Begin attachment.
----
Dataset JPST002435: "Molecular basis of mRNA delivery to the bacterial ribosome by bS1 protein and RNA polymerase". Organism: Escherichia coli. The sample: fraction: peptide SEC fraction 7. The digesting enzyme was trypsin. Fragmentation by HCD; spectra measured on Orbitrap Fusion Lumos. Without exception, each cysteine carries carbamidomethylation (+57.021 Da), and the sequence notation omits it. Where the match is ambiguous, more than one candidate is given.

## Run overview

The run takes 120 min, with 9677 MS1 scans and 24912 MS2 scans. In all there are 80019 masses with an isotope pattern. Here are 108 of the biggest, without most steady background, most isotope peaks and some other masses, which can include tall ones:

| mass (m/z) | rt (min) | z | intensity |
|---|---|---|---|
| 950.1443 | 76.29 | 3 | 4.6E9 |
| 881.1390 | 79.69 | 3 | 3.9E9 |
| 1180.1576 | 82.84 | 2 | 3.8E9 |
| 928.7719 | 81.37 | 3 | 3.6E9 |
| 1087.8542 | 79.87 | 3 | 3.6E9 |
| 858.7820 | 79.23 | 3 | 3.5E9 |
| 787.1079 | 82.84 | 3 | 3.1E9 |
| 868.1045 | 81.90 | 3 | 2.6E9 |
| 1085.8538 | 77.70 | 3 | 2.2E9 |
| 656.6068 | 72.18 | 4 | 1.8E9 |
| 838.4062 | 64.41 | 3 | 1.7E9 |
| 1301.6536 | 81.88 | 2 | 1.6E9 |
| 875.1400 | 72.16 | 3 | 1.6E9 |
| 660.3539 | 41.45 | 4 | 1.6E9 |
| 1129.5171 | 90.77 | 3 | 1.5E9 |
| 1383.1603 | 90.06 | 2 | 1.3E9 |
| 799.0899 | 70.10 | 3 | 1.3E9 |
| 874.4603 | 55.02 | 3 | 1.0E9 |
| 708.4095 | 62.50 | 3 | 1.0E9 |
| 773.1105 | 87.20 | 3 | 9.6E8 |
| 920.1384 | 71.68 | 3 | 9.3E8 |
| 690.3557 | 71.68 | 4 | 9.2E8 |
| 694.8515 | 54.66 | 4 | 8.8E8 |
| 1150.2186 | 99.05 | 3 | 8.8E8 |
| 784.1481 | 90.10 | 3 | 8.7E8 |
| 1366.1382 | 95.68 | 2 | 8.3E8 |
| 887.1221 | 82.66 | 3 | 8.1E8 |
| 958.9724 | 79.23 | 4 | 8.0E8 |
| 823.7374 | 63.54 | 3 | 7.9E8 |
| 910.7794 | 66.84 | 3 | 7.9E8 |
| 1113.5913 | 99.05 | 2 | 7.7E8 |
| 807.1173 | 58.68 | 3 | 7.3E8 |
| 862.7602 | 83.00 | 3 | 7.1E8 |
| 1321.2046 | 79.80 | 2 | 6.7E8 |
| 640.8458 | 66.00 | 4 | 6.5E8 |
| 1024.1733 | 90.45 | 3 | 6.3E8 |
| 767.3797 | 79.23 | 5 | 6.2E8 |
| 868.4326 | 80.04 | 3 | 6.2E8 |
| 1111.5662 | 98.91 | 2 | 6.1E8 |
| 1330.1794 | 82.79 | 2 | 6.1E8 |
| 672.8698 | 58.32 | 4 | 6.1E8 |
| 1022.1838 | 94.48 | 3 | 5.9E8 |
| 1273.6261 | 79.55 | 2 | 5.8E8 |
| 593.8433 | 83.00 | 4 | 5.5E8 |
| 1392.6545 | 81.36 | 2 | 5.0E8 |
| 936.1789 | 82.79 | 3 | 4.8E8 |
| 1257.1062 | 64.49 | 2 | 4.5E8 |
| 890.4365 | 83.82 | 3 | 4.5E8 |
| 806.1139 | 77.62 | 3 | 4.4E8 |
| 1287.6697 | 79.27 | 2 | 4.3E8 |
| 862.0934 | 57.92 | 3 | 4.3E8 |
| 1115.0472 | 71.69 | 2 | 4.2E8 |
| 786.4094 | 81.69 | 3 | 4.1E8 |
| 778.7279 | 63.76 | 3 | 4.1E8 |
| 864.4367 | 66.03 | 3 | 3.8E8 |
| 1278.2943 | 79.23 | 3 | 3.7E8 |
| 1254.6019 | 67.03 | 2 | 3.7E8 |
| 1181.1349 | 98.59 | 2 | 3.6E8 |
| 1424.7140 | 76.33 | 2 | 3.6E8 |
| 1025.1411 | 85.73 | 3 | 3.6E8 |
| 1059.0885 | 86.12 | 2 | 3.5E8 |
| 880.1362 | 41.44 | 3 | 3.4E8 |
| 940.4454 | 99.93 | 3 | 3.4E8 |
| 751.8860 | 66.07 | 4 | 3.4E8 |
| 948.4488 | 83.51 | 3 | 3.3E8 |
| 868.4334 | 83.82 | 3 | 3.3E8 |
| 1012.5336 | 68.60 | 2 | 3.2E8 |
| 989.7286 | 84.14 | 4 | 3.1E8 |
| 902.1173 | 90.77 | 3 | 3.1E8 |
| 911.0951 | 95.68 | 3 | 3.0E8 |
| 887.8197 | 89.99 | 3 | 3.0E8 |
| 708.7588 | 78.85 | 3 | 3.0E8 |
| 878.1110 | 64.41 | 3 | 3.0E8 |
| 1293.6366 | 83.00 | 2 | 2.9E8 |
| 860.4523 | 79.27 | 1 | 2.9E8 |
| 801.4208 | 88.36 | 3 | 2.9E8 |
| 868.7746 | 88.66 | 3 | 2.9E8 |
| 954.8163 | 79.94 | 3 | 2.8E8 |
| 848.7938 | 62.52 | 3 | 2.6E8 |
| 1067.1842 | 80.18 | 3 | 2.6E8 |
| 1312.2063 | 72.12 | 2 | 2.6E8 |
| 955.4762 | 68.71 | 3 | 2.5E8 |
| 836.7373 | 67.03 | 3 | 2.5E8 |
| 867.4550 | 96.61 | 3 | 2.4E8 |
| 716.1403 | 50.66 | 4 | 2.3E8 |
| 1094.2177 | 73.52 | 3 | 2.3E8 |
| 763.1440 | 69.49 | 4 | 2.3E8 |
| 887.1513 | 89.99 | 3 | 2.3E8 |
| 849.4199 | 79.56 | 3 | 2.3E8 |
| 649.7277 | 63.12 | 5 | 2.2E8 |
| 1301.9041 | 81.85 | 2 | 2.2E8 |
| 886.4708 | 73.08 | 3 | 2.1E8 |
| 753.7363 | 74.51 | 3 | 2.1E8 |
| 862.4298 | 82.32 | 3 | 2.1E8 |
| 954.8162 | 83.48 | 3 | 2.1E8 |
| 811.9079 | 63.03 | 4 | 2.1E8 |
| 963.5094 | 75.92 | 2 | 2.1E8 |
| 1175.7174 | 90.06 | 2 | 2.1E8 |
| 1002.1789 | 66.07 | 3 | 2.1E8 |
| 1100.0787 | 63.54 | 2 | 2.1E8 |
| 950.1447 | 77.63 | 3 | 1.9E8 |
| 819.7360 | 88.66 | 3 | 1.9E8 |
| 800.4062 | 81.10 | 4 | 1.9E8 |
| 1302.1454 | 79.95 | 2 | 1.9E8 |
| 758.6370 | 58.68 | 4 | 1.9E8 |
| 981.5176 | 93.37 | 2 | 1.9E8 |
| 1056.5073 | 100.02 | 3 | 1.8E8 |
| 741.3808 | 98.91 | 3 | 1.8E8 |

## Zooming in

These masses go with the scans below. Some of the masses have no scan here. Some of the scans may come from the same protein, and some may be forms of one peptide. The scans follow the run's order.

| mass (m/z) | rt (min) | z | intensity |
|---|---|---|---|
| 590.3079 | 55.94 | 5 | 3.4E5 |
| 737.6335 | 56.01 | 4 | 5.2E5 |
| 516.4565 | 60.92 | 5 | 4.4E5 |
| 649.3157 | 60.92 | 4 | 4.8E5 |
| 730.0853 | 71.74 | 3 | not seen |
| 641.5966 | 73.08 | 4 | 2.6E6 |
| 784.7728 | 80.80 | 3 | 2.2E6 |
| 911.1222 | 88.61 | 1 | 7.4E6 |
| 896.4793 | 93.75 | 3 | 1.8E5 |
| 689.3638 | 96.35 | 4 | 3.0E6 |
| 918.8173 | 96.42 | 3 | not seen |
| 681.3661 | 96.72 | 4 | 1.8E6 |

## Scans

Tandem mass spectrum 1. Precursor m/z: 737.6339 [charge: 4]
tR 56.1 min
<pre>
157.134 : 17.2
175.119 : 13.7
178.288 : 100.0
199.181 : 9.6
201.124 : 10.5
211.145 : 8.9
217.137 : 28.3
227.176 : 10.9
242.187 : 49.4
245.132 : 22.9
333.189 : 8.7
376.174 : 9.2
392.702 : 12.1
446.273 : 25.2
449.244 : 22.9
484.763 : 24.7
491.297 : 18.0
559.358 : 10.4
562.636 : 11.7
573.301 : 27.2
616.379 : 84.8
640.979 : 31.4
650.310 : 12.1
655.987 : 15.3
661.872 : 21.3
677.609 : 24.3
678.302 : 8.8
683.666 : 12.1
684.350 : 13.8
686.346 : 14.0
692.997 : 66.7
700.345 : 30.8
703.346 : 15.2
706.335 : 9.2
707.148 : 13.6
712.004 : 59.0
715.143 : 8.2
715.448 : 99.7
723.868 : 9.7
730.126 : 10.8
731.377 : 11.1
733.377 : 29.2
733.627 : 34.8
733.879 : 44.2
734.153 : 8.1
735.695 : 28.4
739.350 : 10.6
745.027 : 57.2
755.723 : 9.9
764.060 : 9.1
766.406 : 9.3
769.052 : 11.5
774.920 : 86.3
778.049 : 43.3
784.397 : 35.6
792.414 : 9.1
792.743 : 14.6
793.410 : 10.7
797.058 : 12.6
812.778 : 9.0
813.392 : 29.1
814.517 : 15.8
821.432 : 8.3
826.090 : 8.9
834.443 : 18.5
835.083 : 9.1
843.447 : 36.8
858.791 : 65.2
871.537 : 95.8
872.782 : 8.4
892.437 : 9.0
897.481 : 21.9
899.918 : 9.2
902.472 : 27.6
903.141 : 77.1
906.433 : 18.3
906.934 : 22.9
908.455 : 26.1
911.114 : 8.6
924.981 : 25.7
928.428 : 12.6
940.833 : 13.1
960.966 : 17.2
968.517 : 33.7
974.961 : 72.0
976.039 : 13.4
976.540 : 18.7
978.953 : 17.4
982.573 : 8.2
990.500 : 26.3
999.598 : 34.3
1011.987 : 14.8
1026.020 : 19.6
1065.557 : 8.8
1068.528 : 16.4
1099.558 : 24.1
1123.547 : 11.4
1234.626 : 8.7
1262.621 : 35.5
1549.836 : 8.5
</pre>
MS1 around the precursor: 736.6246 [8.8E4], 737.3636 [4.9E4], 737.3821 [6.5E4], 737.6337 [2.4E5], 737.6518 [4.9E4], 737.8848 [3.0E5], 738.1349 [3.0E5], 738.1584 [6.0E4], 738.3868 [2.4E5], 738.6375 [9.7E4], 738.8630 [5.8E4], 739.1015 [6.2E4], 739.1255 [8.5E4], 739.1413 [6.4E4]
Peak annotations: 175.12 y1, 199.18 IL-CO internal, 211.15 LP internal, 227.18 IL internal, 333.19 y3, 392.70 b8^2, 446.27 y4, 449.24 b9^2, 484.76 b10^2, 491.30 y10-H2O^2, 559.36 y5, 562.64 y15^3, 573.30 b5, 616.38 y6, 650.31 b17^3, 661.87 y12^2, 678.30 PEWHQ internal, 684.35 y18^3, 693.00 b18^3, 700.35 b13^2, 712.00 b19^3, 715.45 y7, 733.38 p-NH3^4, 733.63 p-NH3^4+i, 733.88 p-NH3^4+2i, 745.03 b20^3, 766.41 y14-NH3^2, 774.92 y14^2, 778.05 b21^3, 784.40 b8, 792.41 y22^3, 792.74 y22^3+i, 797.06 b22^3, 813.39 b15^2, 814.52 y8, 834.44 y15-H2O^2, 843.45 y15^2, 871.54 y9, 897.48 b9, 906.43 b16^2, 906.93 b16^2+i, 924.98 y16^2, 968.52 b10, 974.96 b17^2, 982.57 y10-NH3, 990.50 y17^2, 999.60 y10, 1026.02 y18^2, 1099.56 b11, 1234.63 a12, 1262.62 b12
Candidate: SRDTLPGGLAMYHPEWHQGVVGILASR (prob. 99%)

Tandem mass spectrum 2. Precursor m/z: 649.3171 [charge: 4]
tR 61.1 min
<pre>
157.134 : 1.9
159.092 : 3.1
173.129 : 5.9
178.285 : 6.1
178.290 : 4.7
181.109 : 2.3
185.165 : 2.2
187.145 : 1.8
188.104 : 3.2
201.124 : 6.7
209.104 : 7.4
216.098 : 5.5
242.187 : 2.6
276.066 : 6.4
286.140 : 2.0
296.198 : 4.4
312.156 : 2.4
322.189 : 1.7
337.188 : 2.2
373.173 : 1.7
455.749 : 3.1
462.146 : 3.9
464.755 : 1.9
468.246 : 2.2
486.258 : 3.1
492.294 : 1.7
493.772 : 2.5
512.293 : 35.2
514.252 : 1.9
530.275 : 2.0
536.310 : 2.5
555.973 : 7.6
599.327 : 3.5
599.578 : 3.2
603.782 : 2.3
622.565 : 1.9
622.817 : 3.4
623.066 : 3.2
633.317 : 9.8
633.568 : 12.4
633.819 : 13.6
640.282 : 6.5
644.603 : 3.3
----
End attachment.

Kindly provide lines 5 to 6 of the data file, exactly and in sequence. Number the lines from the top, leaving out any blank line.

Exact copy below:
|---|---|---|---|
| 950.1443 | 76.29 | 3 | 4.6E9 |